The European Center for Constitutional and Human Rights (ECCHR) on Oct. 19 filed a criminal complaint against a high-ranking CIA official for mistreatment of Khaled el-Masri, a German citizen who was detained and allegedly tortured for four months in 2003. El-Masri was on vacation in Macedonia when he was mistaken for Khalid al-Masri, a suspect in the Sept. 11, 2001, terrorist attacks. El-Masri was then transported to Afghanistan where he was detained and questioned for four months under the direction of Alfreda Frances Bikowsky. At the time, Bikowsky was deputy chief of the Central Intelligence Agency's Bin Laden Issue Station. ECCHR asserts in the complaint that the US Senate Torture Report ties Bikowsky to el-Masri's detention, and ECCHR requests that the German federal prosecutor investigate.
The majority of the ECCHR's complaint is based on the Senate report released in December, which examined "enhanced interrogation techniques" employed during the Bush administration. Earlier this month, the American Civil Liberties Union filed a lawsuit against two psychologists who devised the torture techniques used on three former CIA prisoners. In June Guantánamo detainee Majid Khan alleged that the CIA's torture techniques went beyond those described in the Senate Intelligence Committee report.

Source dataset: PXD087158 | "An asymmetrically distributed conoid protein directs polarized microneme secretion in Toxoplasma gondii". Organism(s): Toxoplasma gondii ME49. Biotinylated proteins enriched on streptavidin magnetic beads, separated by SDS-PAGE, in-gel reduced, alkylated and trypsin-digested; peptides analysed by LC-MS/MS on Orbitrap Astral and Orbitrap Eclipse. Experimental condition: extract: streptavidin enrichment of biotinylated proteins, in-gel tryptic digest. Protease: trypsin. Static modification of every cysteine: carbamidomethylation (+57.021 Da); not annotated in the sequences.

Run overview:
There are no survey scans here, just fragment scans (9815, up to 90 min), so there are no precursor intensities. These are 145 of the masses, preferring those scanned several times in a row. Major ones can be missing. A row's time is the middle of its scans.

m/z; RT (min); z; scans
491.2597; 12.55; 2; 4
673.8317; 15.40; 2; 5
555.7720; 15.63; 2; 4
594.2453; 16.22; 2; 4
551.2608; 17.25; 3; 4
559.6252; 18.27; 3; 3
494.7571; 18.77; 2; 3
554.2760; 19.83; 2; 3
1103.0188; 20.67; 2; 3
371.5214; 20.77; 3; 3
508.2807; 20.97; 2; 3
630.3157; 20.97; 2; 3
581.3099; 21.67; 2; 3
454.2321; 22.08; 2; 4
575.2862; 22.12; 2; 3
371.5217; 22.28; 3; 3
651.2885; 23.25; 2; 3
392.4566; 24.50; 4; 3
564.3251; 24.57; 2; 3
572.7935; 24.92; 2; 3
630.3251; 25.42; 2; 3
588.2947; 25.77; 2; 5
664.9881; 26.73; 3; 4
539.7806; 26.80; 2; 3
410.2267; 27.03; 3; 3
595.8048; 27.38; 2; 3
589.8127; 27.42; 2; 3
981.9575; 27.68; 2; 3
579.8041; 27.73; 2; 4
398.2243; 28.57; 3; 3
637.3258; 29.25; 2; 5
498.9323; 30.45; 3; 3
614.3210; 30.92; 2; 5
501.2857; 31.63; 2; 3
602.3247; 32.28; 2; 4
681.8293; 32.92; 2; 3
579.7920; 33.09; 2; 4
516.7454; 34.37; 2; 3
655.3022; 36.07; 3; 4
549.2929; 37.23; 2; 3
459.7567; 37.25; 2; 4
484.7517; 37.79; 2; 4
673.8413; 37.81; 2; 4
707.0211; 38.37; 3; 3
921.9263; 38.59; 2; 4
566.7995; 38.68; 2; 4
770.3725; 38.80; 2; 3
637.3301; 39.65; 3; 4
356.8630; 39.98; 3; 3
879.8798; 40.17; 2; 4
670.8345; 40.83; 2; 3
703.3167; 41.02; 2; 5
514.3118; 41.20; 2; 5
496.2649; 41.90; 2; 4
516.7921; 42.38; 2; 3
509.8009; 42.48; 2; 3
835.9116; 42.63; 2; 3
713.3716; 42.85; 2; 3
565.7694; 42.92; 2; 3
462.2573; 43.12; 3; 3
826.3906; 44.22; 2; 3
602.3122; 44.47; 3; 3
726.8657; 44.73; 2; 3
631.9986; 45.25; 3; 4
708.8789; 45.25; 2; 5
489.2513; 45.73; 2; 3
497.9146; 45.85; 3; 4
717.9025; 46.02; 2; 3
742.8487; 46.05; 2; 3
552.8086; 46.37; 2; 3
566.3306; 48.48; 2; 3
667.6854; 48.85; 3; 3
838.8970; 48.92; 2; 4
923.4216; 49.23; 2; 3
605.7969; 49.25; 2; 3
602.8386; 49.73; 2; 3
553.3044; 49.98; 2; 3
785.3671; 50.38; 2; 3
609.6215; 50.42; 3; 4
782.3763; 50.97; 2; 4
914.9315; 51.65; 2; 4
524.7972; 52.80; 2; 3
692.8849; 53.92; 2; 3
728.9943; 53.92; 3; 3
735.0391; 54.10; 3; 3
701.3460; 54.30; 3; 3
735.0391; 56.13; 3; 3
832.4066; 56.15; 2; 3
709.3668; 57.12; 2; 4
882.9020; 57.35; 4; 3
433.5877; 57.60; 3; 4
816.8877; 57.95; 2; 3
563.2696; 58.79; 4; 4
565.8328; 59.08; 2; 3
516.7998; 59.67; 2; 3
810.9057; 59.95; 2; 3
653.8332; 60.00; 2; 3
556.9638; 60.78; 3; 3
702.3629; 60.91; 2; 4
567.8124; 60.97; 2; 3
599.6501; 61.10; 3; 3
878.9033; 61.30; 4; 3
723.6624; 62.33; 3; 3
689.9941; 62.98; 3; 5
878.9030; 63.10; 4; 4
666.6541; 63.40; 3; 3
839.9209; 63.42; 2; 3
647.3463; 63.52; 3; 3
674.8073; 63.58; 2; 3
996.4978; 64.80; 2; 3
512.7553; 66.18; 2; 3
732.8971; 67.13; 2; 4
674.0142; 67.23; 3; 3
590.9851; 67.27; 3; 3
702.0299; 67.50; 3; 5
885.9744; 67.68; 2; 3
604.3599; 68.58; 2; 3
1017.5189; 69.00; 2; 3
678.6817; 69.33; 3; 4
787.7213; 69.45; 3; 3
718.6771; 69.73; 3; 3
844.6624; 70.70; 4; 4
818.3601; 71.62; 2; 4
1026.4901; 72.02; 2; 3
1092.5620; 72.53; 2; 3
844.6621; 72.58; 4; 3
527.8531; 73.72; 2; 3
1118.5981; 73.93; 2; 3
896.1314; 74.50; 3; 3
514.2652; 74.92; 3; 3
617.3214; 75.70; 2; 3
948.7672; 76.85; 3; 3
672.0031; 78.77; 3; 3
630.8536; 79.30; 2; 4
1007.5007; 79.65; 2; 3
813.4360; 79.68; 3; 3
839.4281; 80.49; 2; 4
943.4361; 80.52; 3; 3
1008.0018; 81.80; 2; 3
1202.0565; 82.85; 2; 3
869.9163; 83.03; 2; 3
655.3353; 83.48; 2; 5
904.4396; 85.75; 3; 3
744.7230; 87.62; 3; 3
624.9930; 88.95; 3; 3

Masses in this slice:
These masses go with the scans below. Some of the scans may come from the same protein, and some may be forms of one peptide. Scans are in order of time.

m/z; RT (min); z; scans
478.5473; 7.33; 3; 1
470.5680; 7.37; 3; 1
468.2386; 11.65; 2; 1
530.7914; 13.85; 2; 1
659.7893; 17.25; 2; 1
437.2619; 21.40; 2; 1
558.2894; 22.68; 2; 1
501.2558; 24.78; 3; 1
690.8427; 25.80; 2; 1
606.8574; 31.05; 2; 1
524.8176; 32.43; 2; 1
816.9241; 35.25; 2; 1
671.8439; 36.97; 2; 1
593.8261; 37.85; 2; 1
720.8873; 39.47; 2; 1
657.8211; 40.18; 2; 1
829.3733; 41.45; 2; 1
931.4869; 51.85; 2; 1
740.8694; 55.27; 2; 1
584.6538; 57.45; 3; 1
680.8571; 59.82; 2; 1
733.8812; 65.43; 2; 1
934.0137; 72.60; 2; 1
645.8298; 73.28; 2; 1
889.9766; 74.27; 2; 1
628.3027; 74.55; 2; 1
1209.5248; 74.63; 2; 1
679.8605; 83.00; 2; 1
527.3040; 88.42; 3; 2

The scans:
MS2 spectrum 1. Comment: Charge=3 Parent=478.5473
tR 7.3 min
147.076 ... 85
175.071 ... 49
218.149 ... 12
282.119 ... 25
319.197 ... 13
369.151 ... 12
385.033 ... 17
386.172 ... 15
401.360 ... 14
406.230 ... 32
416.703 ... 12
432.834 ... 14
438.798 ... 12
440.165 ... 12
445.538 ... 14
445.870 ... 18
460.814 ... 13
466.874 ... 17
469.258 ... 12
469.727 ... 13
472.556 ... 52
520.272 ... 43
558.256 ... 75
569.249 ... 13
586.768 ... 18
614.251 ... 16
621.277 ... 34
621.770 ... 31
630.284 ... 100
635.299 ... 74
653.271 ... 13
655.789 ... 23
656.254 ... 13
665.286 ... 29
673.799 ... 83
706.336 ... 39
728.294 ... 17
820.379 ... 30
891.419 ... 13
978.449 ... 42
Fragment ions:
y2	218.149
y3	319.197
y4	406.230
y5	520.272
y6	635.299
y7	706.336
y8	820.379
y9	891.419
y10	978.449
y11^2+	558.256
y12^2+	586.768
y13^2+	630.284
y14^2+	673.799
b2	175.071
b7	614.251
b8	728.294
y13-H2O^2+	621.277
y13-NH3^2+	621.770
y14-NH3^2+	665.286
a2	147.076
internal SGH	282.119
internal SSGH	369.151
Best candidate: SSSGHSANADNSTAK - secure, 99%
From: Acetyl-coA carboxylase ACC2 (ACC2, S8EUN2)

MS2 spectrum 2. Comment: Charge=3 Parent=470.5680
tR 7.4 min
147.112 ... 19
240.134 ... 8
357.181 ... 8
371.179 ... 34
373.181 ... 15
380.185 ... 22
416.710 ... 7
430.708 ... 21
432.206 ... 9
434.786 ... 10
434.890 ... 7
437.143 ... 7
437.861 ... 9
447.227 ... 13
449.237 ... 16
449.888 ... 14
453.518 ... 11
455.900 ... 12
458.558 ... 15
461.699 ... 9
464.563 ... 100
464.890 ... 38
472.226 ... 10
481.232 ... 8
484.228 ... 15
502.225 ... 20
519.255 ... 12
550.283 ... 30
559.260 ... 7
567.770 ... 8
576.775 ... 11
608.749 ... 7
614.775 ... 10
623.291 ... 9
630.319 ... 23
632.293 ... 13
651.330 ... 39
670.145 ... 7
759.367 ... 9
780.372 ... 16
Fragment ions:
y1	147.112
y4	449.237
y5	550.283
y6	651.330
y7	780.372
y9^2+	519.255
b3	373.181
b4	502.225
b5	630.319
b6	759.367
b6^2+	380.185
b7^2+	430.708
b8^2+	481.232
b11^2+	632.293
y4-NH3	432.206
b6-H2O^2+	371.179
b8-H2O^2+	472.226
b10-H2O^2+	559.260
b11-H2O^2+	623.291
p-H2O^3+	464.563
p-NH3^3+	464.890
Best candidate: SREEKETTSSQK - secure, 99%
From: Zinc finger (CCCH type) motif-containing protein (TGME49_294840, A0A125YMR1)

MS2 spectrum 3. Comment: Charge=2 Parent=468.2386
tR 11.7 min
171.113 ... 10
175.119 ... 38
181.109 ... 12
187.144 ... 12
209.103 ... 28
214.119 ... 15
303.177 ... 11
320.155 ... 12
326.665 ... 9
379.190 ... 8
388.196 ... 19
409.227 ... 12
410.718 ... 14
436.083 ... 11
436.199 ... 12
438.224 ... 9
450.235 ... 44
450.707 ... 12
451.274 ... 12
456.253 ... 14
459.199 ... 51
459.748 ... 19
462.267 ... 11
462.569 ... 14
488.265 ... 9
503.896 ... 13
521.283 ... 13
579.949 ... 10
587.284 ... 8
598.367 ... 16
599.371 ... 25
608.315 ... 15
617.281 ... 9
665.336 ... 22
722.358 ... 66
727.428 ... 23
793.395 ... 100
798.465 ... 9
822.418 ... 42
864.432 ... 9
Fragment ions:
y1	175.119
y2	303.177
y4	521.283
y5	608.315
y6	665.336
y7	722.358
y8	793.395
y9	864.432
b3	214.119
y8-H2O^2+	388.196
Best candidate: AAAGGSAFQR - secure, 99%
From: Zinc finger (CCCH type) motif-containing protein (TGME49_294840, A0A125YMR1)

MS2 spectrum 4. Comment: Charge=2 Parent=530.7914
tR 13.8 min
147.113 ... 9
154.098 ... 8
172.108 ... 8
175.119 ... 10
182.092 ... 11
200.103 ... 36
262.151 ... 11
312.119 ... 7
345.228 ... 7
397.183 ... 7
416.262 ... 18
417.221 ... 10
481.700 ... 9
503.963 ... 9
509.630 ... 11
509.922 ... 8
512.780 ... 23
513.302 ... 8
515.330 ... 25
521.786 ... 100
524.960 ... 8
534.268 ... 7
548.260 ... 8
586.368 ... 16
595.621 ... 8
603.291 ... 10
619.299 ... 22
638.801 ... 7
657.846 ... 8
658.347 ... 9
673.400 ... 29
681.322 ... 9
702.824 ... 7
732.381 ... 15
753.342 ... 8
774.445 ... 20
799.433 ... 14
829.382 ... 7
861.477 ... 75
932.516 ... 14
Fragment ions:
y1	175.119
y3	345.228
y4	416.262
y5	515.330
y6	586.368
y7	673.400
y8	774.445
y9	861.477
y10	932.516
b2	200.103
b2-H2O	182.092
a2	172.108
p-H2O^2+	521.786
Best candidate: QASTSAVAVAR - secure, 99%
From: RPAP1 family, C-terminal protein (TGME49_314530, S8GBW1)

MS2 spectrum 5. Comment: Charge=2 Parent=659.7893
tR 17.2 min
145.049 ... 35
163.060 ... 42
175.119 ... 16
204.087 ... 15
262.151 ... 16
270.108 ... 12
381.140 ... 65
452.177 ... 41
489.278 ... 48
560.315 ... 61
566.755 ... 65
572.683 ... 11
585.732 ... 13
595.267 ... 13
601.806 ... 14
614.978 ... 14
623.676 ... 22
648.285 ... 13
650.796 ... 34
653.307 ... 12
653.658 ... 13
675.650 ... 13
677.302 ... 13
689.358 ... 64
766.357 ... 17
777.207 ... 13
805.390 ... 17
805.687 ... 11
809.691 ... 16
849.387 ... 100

From Jurist, Oct. 19. Used with permission.
Note: At least a dozen more people were subjected to waterboarding-like tactics in CIA custody than the agency has admitted, according to documents cited by the Senate report. The CIA maintains it only subjected three detainees to waterboarding: Khalid Sheikh Mohammed, Abdel Rahim Nashiri and Abu Zubaydah. But agency interrogators apparently subjected at least 12 others to a similar technique, known as "water dousing," that also created a drowning sensation or chilled body temperature—sometimes through "immersion" in water, and often without use of a board. An interrogator cited in the Senate report considered water dousing's departure from waterboarding to be "a distinction without a difference." Gul Rahman, an Afghan, is the only detainee known to have died in CIA custody—of hypothermia after suffering such a treatement. (The Guardian, Oct. 16)